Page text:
That's precisely the reason why the serialVersionUID exists and is typically used with all serializable objects. It is used to verify that both "versions" of an object (at the sender's and the receiver's side) are compatible, i.e. identical.

In case an update indeed needs to be made to the class, this can be denoted by incrementing the value of the serialVersionUID. The serialized version will thus have an updated UID which will be stored together with the object and delivered to the reader.

If the reader doesn't have the newest version of the class, an InvalidClassException will be thrown.

How to Generate serialVersionUID?

As per the documentation, each serialVersionUID field must be static, final, and of type long. The access modifier can be arbitrary, but it is strongly recommended that all declarations use the private modifier.

In that case, the modifier will only apply to the current class and not its subclasses which is the expected behavior; we don't want a class to be influenced by anything else other than itself. With all that said, this is how a properly constructed serialVersionUID might look like:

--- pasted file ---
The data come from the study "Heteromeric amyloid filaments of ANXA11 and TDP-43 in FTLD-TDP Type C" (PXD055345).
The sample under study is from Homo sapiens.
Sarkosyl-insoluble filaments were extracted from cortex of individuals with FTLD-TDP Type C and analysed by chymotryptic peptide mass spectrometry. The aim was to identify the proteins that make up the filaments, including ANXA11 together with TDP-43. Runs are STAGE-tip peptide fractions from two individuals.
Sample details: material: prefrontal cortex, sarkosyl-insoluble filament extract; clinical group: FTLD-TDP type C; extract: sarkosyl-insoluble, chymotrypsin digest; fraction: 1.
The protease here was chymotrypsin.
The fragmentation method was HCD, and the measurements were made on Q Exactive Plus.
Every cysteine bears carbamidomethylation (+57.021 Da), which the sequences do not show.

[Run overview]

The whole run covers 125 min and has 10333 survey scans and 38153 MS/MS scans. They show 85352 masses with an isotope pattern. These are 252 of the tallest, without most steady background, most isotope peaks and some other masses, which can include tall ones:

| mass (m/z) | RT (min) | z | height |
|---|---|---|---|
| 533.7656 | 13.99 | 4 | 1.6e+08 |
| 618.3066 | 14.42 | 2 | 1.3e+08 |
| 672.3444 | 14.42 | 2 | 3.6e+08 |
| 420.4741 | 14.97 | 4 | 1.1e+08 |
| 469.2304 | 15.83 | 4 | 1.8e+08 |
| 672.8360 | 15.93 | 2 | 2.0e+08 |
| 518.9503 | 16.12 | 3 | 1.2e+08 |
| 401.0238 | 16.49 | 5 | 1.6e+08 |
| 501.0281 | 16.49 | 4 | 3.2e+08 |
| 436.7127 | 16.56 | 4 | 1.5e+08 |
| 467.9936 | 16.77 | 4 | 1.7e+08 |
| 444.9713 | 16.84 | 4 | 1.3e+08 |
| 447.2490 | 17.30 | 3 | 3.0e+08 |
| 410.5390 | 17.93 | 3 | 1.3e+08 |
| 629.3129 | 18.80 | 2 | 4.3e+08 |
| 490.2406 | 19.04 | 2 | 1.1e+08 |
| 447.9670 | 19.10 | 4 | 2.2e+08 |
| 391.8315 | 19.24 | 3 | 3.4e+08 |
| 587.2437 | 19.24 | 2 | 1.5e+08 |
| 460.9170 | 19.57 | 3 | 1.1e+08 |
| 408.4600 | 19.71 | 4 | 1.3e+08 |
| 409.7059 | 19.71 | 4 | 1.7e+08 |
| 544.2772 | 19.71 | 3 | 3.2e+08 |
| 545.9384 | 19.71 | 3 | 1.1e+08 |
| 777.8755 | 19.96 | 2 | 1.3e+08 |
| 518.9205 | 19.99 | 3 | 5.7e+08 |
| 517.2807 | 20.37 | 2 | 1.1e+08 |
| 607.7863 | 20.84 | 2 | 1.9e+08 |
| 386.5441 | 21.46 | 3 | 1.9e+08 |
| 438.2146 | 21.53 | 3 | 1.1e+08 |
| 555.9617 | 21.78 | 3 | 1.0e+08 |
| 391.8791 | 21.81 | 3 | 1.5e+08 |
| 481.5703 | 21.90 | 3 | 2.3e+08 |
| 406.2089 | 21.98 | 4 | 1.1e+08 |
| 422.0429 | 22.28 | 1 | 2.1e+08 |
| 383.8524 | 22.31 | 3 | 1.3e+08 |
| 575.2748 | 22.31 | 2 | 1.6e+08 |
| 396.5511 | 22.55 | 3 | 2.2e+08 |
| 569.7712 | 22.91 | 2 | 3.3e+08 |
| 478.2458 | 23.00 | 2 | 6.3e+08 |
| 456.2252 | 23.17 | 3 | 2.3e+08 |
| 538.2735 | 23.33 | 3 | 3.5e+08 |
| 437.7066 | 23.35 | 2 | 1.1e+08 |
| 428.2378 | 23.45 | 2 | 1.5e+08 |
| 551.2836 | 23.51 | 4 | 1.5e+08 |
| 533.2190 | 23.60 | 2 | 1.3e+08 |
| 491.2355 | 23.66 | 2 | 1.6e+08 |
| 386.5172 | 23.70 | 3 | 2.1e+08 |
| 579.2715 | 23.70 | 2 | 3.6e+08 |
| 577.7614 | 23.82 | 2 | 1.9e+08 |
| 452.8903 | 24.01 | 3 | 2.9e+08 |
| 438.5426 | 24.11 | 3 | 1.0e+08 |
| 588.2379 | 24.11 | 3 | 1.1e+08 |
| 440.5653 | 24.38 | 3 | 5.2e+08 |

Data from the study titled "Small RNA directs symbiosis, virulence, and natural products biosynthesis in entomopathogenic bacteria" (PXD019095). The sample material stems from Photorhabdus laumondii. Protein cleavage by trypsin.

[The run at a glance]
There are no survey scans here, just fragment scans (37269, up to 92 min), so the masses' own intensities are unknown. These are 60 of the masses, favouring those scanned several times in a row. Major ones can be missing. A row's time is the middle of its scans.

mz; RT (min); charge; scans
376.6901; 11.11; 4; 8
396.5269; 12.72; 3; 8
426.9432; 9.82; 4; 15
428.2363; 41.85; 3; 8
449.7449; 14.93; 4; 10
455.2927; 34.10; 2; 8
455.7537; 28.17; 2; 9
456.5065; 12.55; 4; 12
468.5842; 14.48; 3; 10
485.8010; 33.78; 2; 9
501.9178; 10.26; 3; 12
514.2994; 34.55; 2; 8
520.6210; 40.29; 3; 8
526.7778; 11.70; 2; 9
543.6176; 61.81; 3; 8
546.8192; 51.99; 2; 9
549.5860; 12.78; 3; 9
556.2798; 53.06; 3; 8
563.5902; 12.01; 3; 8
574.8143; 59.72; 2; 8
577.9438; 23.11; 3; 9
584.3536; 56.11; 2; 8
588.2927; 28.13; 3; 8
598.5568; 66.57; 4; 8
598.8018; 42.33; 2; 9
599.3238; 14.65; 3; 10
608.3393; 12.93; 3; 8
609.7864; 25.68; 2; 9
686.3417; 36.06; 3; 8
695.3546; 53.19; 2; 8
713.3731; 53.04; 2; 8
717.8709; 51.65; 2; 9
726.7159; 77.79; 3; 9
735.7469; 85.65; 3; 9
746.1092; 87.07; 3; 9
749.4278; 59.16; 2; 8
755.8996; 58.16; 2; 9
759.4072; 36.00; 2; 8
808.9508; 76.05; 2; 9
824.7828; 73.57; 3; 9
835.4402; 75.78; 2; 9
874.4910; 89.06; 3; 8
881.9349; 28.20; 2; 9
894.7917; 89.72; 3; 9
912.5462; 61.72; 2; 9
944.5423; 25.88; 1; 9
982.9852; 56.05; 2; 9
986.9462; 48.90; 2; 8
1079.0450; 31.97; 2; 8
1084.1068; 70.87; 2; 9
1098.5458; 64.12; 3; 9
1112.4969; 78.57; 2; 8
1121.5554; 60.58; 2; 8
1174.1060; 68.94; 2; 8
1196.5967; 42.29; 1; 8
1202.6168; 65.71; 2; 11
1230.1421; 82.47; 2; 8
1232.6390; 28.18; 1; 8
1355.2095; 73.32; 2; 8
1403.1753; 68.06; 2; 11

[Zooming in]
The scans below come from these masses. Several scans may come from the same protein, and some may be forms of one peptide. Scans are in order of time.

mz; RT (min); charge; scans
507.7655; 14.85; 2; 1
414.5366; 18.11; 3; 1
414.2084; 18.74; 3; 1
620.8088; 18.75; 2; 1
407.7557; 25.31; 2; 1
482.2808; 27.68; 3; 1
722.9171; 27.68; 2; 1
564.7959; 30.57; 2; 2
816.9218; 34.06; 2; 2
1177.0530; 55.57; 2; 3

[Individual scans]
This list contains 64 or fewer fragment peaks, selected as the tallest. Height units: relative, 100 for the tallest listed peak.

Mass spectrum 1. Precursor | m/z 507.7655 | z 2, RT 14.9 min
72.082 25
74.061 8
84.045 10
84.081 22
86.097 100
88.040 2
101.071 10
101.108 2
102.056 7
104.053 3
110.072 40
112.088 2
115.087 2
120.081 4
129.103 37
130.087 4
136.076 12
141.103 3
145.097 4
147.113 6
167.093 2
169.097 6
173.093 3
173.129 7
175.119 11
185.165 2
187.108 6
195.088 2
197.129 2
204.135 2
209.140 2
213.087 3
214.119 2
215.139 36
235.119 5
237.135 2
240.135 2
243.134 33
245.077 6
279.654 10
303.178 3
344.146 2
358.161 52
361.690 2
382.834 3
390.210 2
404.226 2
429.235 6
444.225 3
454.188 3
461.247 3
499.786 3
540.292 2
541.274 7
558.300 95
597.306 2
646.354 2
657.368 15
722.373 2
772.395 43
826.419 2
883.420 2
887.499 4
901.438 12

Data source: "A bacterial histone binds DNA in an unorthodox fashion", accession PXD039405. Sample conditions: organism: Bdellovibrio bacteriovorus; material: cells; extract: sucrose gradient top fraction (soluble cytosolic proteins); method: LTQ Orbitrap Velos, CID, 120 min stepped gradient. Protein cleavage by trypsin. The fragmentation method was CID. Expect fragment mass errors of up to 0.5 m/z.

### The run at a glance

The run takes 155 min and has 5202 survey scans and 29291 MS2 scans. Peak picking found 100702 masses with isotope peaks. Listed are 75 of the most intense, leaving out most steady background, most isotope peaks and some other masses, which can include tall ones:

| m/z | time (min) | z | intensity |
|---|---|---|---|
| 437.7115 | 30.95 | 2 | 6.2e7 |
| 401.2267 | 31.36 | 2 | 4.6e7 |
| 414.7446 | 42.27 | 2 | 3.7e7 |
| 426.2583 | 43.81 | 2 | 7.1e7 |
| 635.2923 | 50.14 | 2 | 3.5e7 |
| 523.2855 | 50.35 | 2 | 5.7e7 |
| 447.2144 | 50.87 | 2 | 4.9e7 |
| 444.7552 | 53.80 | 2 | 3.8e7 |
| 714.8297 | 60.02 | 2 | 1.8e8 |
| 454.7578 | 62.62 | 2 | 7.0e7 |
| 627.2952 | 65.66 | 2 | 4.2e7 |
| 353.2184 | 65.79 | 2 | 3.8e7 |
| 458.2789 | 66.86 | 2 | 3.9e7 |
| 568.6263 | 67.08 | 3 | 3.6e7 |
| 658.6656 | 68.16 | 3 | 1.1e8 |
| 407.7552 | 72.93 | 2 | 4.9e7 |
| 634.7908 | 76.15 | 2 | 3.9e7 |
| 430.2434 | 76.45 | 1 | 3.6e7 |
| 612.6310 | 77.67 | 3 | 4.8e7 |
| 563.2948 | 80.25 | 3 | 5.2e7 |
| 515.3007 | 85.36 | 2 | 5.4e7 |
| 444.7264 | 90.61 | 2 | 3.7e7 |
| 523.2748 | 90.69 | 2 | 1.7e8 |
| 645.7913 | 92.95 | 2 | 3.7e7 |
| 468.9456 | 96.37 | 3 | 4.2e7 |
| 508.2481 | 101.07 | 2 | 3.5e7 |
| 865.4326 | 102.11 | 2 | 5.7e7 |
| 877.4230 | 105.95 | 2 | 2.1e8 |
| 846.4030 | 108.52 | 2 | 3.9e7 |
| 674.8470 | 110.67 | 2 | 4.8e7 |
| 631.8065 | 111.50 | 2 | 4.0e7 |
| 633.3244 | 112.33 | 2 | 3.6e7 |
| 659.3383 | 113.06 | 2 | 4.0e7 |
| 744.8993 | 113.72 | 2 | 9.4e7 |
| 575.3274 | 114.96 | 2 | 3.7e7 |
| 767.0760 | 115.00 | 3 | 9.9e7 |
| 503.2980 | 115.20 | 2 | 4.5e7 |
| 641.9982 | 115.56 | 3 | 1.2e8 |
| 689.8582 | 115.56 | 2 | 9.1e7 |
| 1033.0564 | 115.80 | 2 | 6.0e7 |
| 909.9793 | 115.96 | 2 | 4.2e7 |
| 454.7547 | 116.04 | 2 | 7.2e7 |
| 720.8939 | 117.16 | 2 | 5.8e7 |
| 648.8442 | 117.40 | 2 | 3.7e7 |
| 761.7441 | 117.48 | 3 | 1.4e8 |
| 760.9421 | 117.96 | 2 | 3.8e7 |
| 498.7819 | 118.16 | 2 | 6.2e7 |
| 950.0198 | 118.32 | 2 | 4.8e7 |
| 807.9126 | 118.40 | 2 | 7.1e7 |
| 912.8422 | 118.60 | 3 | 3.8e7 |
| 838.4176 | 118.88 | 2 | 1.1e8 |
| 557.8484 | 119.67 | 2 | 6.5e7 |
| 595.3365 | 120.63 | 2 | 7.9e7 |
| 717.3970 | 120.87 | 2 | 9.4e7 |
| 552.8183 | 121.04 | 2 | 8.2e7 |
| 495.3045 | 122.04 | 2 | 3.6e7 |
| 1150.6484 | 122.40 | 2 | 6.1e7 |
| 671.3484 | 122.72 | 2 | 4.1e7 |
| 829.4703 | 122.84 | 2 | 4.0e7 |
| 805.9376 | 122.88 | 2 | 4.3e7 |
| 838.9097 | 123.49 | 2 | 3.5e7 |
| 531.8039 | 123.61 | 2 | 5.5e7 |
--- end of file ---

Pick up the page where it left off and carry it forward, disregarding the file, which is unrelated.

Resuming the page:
private static final long serialVersionUID = 42L;


Earlier we mentioned that all serializable classes must implement the Serializable interface.

This interface suggests that all serializable classes can declare a serialVersionUID, but are not obliged to. In case a class doesn't have an explicitly declared serialVersionUID value, one will be generated by the serialization runtime.

However, it is strongly recommended that all serializable classes explicitly declare a serialVersionUID value.

This is because the default, the serialVersionUID computation is complex, and thus sensitive to very slight differences in environments. If two different compilers are used in the serialization-deserialization process, an InvalidClassException may be thrown during deserialization because the classes will seemingly not match even though they contain the same contents, verbatim.

Finally, if there are any transient or static fields present in the class, they will be ignored during the serialization process and will be null after deserialization.

serialVersionUID Example

Let's define a class that we'll be using for serialization and deserialization. Of course, it'll implement the Serializable interface and we'll start off with the serialVersionUID being 1:

public class Spaceship implements Serializable {

private static final long serialVersionUID = 1L;

private Pilot pilot;
private Engine engine;
private Hyperdrive hyperdrive;

public void fly() {
System.out.println("We're about to fly high among the stars!");
}

// Constructor, Getters, Setters